April 08, 2015

How much do cancellations matter?

Before the advent of eBay, uncancelled certificates routinely attracted higher prices than those with cancellations. It was not a hard and fast rule, of course, but intermediate and advanced collectors usually sought uncancelled certificates when they could find them. When offered choices, those collectors tended to bid more for uncancelled examples.

That pattern is harder to see today, It seems intermediate and advanced collectors still want uncancelled certificates for their collectors. However, are they backing up their desires with dollars?

If we limit our inquiry to items offered in live auctions from established auction companies, I think the answer is a guarded "yes." Those kinds of companies tend to offer better and rarer material. They are expert catalogers and experts in their fields. They know what their buyers want and they usually dedicate a fair amount of space to descriptions. By necessity, photos in printed auction catalogs are usually too small to see details such as cancellation. Sadly, even though all could offer larger images online, few companies do. On the bright side, auction house images of certificates are always rectangular and properly exposed. Between their photos, descriptions and knowledge of their customers, today's high-class auction houses are able to realize relatively high prices for their items. Uncancelled items seem to command moderate premiums.

EBay, on the other hand is an unfocused marketplace. It offers everything. Seller overburden collectors with loads of ultra-common certificates. Descriptions are typically minimal or non-existent. When sellers do offer descriptions, they tend to be off-topic extracts from Wikipedia that say nothing about certificates. Yes, today's eBay photos are notably larger than auction house images and the quality is improving on average. Unfortunately, the quality of many images is still downright pathetic.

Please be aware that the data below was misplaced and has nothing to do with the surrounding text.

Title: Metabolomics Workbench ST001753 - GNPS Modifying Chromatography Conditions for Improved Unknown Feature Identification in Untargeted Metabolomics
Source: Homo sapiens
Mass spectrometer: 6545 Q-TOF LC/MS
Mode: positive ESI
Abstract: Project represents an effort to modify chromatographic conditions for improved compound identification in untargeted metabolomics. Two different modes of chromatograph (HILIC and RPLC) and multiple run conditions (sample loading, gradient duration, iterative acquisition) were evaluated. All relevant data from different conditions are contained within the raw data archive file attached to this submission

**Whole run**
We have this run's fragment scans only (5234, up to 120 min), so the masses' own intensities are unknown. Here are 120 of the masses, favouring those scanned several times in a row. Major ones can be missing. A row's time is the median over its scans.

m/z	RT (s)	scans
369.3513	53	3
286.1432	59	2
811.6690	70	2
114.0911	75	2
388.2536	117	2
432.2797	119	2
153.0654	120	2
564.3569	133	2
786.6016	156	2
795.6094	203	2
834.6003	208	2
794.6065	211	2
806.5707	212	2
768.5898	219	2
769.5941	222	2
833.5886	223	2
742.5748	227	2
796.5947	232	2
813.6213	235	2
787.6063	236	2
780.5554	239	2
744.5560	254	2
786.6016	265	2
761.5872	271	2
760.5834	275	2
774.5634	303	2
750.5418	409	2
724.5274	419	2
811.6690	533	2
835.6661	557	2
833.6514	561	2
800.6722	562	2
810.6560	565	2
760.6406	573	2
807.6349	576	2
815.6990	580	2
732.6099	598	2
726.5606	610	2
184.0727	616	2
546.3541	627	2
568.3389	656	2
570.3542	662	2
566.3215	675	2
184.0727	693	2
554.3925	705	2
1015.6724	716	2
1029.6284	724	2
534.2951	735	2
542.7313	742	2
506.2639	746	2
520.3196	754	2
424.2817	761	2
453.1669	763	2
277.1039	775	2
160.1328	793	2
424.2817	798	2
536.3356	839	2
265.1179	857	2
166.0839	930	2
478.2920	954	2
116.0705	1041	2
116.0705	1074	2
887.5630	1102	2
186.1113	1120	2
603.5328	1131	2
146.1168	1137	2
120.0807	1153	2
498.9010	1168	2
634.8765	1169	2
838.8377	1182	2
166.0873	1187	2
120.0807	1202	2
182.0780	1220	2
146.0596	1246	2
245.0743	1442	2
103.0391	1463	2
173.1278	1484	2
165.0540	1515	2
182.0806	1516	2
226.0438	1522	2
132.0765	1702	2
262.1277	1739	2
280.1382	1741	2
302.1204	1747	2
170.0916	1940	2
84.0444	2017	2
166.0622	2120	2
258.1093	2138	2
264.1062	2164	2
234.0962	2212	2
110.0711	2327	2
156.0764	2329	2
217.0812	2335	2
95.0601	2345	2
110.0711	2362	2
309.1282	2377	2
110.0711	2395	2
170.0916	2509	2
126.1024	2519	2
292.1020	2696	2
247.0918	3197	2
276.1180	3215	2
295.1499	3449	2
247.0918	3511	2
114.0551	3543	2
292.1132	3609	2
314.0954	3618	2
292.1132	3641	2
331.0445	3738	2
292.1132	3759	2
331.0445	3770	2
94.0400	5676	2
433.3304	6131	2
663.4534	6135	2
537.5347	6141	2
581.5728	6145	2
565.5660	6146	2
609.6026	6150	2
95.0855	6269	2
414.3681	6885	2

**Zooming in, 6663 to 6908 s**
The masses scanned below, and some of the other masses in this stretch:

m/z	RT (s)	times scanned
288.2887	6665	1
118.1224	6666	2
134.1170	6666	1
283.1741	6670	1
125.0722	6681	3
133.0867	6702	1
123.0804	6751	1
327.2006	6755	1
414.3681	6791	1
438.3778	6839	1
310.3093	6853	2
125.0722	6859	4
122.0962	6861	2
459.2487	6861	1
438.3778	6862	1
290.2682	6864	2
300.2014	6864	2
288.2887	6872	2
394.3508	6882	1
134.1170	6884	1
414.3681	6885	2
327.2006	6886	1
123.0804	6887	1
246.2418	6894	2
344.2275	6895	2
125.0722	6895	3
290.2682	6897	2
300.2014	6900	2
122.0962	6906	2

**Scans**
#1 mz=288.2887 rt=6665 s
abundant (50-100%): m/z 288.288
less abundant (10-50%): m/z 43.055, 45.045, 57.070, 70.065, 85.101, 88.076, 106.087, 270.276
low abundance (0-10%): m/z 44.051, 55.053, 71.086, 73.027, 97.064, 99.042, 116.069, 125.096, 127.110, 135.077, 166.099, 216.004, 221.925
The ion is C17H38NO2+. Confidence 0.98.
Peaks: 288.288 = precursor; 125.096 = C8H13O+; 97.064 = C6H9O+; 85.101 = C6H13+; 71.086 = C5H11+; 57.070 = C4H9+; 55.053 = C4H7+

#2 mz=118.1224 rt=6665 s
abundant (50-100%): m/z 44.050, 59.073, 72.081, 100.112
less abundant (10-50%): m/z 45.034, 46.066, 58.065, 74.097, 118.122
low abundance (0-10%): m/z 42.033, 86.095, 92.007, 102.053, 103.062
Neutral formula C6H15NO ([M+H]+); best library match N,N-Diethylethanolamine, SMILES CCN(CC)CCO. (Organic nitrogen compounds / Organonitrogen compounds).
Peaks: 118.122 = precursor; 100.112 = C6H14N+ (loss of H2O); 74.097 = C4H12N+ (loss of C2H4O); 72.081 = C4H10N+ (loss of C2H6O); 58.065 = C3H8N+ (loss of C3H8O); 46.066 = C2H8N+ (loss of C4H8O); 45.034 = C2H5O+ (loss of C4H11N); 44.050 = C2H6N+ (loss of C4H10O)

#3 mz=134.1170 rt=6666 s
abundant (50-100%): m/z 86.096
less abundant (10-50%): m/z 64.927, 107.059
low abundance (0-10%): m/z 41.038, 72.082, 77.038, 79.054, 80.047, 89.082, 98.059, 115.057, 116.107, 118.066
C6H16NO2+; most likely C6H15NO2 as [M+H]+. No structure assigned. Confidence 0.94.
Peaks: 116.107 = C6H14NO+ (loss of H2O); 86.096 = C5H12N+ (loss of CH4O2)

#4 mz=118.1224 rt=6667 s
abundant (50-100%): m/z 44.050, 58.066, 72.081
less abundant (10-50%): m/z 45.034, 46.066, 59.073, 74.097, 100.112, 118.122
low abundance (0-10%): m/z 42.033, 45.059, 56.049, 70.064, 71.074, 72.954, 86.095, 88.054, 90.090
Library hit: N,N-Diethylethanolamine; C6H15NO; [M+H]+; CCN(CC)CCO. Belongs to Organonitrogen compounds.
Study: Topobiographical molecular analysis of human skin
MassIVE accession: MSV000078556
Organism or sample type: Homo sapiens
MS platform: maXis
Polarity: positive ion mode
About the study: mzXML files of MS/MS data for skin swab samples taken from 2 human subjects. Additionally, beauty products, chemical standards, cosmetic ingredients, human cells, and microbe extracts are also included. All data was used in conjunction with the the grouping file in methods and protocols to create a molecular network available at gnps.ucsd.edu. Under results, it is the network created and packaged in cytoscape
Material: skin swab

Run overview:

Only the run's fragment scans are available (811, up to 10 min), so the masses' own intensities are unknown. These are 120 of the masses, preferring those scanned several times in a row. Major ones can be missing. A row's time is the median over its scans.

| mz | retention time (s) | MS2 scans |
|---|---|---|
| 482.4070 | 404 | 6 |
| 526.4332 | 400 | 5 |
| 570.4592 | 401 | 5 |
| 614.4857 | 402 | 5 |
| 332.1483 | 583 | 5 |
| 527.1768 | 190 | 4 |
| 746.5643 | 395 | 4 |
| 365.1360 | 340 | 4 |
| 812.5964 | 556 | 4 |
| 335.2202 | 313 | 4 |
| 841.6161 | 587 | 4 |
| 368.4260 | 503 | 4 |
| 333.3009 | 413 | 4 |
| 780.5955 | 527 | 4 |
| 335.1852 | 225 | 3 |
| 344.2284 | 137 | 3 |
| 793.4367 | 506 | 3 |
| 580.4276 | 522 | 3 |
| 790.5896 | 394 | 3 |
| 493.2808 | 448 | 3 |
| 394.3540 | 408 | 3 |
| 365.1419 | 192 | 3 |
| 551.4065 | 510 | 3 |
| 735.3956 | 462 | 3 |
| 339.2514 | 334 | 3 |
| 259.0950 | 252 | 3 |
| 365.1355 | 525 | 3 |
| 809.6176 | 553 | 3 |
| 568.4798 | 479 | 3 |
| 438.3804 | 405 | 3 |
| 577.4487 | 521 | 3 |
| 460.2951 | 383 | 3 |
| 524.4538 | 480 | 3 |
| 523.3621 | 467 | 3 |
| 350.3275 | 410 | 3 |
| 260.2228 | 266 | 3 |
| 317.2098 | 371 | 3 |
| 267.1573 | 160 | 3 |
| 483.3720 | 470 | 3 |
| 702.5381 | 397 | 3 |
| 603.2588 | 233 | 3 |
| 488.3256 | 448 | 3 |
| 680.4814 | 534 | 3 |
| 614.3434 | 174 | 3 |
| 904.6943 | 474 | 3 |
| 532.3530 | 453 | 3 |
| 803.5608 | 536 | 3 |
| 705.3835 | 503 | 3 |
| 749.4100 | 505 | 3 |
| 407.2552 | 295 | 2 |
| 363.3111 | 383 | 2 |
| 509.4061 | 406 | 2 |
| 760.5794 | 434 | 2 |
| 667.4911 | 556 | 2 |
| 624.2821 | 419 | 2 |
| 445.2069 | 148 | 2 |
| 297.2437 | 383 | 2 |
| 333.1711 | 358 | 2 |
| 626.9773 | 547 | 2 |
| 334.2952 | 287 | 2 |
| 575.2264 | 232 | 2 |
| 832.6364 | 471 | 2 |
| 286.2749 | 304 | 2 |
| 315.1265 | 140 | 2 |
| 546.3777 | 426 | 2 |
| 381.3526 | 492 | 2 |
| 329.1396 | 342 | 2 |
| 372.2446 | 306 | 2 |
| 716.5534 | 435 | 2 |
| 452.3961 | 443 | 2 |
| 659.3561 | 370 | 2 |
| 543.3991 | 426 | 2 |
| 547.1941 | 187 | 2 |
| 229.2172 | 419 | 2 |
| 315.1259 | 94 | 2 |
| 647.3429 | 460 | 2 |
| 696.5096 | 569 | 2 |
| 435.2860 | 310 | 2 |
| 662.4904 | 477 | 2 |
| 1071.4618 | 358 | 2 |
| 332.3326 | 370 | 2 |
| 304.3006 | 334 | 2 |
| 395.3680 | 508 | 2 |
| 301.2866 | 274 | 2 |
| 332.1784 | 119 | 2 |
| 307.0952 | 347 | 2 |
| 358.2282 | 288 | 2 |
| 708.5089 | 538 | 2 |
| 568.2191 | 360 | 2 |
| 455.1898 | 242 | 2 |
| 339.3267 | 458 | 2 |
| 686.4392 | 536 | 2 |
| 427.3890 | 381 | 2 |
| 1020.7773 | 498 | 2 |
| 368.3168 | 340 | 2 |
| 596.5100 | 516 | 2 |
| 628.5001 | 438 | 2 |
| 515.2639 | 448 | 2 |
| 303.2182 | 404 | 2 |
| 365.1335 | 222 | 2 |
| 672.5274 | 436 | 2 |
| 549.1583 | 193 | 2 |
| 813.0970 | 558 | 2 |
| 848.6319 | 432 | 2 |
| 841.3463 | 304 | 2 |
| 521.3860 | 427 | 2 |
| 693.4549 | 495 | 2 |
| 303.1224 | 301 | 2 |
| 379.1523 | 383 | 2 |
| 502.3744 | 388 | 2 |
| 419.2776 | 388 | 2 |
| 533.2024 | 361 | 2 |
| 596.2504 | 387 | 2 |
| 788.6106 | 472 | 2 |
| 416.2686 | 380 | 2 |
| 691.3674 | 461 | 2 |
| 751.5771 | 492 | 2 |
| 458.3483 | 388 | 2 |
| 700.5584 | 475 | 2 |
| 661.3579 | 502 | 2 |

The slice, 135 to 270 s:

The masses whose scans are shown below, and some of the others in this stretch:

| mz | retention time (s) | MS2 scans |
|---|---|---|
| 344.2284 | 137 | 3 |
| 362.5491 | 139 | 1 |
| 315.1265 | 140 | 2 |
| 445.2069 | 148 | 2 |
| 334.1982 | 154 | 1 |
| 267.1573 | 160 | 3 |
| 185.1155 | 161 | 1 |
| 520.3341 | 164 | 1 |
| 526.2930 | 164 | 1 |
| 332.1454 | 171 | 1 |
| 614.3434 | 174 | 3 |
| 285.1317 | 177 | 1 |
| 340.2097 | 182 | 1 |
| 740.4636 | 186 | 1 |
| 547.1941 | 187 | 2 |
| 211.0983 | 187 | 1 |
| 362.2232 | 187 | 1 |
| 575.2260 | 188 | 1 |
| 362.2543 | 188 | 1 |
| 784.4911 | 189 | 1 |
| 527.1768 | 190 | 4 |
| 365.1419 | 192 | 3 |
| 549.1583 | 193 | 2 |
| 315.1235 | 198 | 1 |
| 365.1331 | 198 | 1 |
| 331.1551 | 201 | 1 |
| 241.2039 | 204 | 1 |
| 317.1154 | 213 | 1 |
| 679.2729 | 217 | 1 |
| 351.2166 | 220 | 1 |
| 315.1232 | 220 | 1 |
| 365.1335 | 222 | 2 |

In this setting, I cannot detect any evidence that cancellations affect eBay prices. Period.

Yes, I know professional dealers argue that uncancelled certificates SHOULD be worth more. I agree wholeheartedly!

There is only one problem. EBay pricing behavior does not currently support that assumption.

Since I record prices every day, I can testify with absolute certainty that pricing on eBay is crazy. One day a certificate will sell for $30. A month later, a near identical certificate will sell for $100. A few weeks after that, bidding on another near-identical certificate will struggle to reach $20. There are rarely any visible reasons for such insane price swings.

The truth is that insane price swings are normal on eBay, so it is utterly impossible to quantify the effect of cancellation on prices. Any possible distinction is made greatly more difficult because so few sellers mention cancellations in their meager descriptions. Still, because I retain images from every sale, I can usually identify whether the items sold were cancelled or not when entering records into my database. For that reason, I can tell you with certainty that there is NO PREDICTABLE RELATIONSHIP between cancellation and prices on eBay.

Yes, I still estimate price differences between cancelled and uncancelled certificates in my catalog and will continue to do so. On average, I still believe that experienced collectors willingly pay more for uncancelled certificates. It is just that detecting those price differences on eBay is not possible.


Anonymous said...

Hi Terry, as a long time collector of US RR stocks, I generally prefer uncancelled ones, the major exception to this is stocks that are cancelled by 'transfer' rather than physical pen/cut/hole cancellation and therefore occaisionally have a signature (verso) of an important or interesting person. regards Adam

Terry Cox said...

As I mention in this article, intermediate and expert collectors often seek uncancelled certificates. This article discusses buying behavior on eBay.

Dan Harding said...